The 1950s could be seen as the beginning of the company’s “Golden Age”. It was in that decade that they began to build their worldwide reputation for training and sport aircraft. Before the 1950s were out, the Z-226 version of the Tréner was already winning international aerobatics competitions. By 1959, the Z-326 version had debuted and the company was set to be a dominant force in competition through the 1960s to the mid 1980s.

The Z-37 Čmelák agricultural plane, a joint project with the Let company.

When not developing the Tréner further, the company often was subcontracted to produce components for other companies or was involved in joint projects.

One such joint project was the Z-37 Čmelák (Bumblebee) agricultural aircraft which first flew in 1963. Teaming up with the Let aircraft company, based in nearby Kunovice, Zlín had a hand in creating the first purpose designed Czech agricultural plane.

Being in an area of the country with a great deal of farming activity, the two companies were well placed to gather information directly from end users of the aircraft about exactly what qualities it should have to be effective in the job. The resulting aircraft was a rugged and reliable performer that was exported to no fewer than a dozen countries. A total of around 700 Z-37s were made.

The ultimate aerobatic version of  the Tréner, the Z-526.

1965 saw the company awarded with a “Diplome D’Honneur” by the International Air Federation (FAI) in recognition of their contributions to the development of sport and training aircraft.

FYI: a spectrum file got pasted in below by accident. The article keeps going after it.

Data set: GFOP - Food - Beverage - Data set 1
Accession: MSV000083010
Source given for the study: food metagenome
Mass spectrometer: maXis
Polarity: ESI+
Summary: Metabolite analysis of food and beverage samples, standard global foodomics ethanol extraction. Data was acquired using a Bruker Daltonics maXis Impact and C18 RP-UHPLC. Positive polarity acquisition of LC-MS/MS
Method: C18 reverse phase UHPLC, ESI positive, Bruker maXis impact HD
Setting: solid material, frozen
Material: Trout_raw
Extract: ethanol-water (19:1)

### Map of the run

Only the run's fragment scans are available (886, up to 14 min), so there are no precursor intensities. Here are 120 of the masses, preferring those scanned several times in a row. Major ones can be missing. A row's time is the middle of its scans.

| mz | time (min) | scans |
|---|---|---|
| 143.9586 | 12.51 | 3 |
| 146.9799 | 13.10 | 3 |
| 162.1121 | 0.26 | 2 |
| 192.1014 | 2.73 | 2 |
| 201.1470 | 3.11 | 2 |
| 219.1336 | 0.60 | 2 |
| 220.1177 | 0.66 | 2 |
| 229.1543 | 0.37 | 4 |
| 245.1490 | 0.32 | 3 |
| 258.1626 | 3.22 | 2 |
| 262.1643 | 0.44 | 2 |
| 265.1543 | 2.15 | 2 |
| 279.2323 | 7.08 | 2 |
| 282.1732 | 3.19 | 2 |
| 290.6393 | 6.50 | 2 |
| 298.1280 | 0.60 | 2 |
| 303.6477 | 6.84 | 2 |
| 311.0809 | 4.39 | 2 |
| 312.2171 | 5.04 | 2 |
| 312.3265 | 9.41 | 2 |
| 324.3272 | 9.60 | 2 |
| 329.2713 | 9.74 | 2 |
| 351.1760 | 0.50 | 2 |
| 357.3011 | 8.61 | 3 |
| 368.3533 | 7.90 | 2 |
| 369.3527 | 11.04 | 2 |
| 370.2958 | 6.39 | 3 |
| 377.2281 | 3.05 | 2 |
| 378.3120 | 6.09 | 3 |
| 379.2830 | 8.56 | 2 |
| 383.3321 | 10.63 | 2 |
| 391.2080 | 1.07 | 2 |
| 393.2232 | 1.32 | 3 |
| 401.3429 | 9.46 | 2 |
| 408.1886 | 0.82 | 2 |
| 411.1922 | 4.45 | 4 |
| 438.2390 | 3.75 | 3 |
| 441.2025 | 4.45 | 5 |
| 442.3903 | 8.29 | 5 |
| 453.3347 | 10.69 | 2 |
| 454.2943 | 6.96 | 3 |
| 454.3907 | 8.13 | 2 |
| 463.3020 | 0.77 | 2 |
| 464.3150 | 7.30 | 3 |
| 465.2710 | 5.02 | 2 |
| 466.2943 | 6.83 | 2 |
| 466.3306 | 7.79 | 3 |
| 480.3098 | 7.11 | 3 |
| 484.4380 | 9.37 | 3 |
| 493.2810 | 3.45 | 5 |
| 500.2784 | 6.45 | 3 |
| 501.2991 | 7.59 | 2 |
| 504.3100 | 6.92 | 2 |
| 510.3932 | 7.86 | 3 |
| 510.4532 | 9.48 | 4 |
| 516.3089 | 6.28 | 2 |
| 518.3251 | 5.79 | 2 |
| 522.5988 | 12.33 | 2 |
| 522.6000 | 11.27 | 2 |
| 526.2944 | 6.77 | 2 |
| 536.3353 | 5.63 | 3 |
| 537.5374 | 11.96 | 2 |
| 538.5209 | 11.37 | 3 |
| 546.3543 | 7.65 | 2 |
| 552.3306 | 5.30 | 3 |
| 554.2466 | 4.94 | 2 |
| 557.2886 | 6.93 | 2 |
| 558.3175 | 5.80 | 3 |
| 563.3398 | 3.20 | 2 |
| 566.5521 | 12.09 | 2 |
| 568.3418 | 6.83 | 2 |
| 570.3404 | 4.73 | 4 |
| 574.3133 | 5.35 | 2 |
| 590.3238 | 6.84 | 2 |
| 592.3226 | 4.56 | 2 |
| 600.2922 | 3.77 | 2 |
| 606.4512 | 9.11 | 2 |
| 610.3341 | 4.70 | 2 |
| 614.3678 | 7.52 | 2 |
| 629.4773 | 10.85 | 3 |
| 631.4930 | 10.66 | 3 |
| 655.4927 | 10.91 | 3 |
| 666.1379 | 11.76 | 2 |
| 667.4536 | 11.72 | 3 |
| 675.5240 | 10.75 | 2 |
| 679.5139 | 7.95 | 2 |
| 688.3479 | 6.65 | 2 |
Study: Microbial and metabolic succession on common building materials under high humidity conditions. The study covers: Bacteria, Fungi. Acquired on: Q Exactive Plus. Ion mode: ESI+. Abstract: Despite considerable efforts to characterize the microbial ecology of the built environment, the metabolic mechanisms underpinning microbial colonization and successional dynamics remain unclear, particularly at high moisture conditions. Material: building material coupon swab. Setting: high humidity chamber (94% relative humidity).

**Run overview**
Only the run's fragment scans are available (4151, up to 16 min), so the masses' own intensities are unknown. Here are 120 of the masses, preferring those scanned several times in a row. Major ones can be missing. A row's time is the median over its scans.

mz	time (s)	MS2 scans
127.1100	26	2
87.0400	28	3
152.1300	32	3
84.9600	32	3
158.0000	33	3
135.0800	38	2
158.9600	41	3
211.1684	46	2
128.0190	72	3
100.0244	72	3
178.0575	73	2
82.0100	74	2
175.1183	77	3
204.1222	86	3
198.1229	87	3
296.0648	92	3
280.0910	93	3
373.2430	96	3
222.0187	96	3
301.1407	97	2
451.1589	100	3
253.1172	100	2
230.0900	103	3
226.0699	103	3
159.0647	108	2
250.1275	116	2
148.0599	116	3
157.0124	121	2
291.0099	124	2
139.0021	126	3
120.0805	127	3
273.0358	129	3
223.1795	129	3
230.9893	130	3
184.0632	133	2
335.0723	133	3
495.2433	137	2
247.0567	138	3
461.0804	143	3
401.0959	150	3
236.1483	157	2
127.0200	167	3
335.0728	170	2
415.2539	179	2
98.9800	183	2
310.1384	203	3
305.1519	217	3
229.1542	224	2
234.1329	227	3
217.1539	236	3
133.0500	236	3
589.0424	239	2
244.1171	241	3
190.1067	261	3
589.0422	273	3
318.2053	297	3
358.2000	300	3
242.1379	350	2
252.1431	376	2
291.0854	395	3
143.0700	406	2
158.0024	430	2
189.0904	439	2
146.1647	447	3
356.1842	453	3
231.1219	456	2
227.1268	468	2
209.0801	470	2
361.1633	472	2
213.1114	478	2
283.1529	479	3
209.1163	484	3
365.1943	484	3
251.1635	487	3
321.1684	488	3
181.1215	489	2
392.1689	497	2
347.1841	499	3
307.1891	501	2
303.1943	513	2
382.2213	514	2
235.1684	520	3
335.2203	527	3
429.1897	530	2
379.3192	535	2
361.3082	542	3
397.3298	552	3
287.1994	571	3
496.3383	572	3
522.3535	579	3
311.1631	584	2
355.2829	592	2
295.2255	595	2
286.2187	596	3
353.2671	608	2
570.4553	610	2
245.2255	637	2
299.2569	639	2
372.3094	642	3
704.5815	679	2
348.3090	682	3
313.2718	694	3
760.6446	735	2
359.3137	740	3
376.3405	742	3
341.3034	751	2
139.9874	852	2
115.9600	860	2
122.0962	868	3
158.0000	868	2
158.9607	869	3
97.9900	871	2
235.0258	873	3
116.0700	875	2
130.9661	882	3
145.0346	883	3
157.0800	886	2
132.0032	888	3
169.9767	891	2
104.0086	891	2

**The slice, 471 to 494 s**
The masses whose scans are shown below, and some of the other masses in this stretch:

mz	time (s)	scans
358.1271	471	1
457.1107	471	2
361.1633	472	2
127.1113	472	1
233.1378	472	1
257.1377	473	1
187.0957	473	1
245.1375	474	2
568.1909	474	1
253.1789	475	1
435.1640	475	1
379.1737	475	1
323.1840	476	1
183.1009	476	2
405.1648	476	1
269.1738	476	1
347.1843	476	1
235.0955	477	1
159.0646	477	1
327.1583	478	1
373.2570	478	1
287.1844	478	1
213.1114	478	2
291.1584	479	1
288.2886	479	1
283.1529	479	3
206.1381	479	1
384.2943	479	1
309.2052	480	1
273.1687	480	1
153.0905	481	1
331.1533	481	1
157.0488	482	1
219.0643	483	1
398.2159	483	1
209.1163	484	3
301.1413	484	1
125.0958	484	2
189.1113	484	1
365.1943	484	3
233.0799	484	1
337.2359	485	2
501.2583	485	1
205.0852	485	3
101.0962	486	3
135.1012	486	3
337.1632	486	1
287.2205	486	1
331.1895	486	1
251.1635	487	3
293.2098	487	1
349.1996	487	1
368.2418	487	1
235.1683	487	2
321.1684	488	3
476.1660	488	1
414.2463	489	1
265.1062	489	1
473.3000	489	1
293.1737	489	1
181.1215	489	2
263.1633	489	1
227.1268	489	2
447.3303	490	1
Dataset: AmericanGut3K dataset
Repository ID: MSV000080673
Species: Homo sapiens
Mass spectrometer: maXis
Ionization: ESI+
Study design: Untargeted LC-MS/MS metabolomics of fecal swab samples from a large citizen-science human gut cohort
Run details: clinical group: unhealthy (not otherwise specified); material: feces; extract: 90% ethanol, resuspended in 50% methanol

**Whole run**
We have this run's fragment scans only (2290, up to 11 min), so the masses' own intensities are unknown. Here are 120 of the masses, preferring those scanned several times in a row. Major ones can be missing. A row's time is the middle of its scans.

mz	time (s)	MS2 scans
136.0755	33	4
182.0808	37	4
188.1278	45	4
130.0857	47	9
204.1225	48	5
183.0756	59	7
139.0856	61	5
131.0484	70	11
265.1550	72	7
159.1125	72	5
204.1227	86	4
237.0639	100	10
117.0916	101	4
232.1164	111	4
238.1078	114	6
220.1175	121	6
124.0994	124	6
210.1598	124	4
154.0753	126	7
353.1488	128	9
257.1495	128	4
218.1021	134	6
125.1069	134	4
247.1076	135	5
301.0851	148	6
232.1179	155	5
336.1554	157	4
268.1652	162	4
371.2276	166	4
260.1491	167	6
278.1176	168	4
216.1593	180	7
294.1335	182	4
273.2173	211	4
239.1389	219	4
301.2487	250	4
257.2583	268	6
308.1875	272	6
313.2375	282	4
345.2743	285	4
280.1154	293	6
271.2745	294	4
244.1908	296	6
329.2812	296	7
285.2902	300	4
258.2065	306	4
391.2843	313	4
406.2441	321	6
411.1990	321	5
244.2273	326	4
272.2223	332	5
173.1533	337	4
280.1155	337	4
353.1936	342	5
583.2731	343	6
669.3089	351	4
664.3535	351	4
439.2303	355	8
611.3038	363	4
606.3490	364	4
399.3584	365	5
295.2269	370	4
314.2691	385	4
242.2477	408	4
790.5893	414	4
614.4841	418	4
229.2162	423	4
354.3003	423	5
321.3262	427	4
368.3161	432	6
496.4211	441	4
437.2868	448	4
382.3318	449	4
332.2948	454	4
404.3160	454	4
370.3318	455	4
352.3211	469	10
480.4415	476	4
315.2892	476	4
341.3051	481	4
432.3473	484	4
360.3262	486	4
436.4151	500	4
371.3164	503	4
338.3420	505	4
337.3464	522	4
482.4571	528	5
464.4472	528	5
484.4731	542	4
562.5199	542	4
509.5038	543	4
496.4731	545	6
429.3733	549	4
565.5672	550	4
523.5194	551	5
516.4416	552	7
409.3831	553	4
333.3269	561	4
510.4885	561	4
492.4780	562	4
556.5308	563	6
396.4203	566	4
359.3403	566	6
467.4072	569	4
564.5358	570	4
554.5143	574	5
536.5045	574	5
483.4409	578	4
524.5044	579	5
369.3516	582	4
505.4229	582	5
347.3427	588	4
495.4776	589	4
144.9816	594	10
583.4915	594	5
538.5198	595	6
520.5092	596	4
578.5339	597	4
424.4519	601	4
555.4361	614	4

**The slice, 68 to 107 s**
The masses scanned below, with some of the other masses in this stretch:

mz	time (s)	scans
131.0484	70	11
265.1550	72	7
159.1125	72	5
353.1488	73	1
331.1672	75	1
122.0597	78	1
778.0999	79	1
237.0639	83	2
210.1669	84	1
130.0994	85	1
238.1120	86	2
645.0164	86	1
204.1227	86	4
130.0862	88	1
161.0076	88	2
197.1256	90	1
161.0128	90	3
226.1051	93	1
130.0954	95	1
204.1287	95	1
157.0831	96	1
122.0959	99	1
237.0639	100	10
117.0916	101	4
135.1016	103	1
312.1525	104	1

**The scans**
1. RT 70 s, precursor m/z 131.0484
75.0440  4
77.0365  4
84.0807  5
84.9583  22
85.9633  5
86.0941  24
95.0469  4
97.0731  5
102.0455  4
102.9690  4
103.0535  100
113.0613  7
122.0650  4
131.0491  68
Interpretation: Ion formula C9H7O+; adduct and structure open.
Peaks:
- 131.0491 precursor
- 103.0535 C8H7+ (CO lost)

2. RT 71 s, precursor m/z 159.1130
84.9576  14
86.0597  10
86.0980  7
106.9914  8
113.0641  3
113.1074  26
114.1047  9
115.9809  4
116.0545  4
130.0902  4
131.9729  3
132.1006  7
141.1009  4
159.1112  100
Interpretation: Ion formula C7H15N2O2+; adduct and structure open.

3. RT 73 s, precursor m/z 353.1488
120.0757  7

The company introduced the Z-526, the ultimate aerobatic version of the Tréner, in 1966. As with the Z-226 and Z-326 versions before it, the Z-526 came in two seat trainer versions and single seat competition optimised versions.

By the late 1960s, the company had begun work on a new and versatile family of training aircraft known as the Series 40. Prototypes for the Z-42 two seat version and four seat Z-43 version first flew in 1967 and 1968 respectively. Both types were in full production by the very early 1970s. The aircraft of this family, like the Tréner line before them, have been developed and advanced through the years and have earned international respect and export success for the company. Descendants of the Z-42 and Z-43 are still in production as of 2018.

The Z-50, heir to the Tréner’s aerobatic legacy, first flew in 1975.

During 1974 and 1975, the last Tréner aircraft were produced and its aerobatic successor flew for the first time.

After a production run of nearly 30 years with over 1,500 made, the Tréner had more than proven itself on the world stage and Zlín was hungry to keep their place of prominence in aerobatics. The Z-50 was designed to carry that legacy forward.

The Z-50 holds the distinction of being the world’s first purpose designed aerobatics machine. Computers figured prominently in the design process and the result was a very clean design that kept the Zlín name dominant in world class competition into the mid 1980s.

The most produced and popular member of the Series 40 line, the Z-142.

The company finished the 1970s with the debut of the Z-142 in 1979.

The Z-142 is a refined and improved variation on the Z-42. With around 360 built and used widely in both civil and military hands, the Z-142 is certainly the most popular of the Series 40 family and, arguably, Zlín’s most popular aircraft overall thus far in the company’s history.

The company spent the 1980s to the early 2000s further developing the Series 40, servicing their existing aircraft models and producing components for other companies’ aircraft.

The Moravan era of the company’s history came to an end in the 2009-2010 period when the company was shut down.

Zlín Reborn 

The Zlín Aviation facilities at Otrokovice airport as they appeared in 2017.

The end of Moravan was not the end of the Zlín name in aviation. The company was Re-established as Zlín Aircraft a.s. in 2009 at the historic facilities in Otrokovice.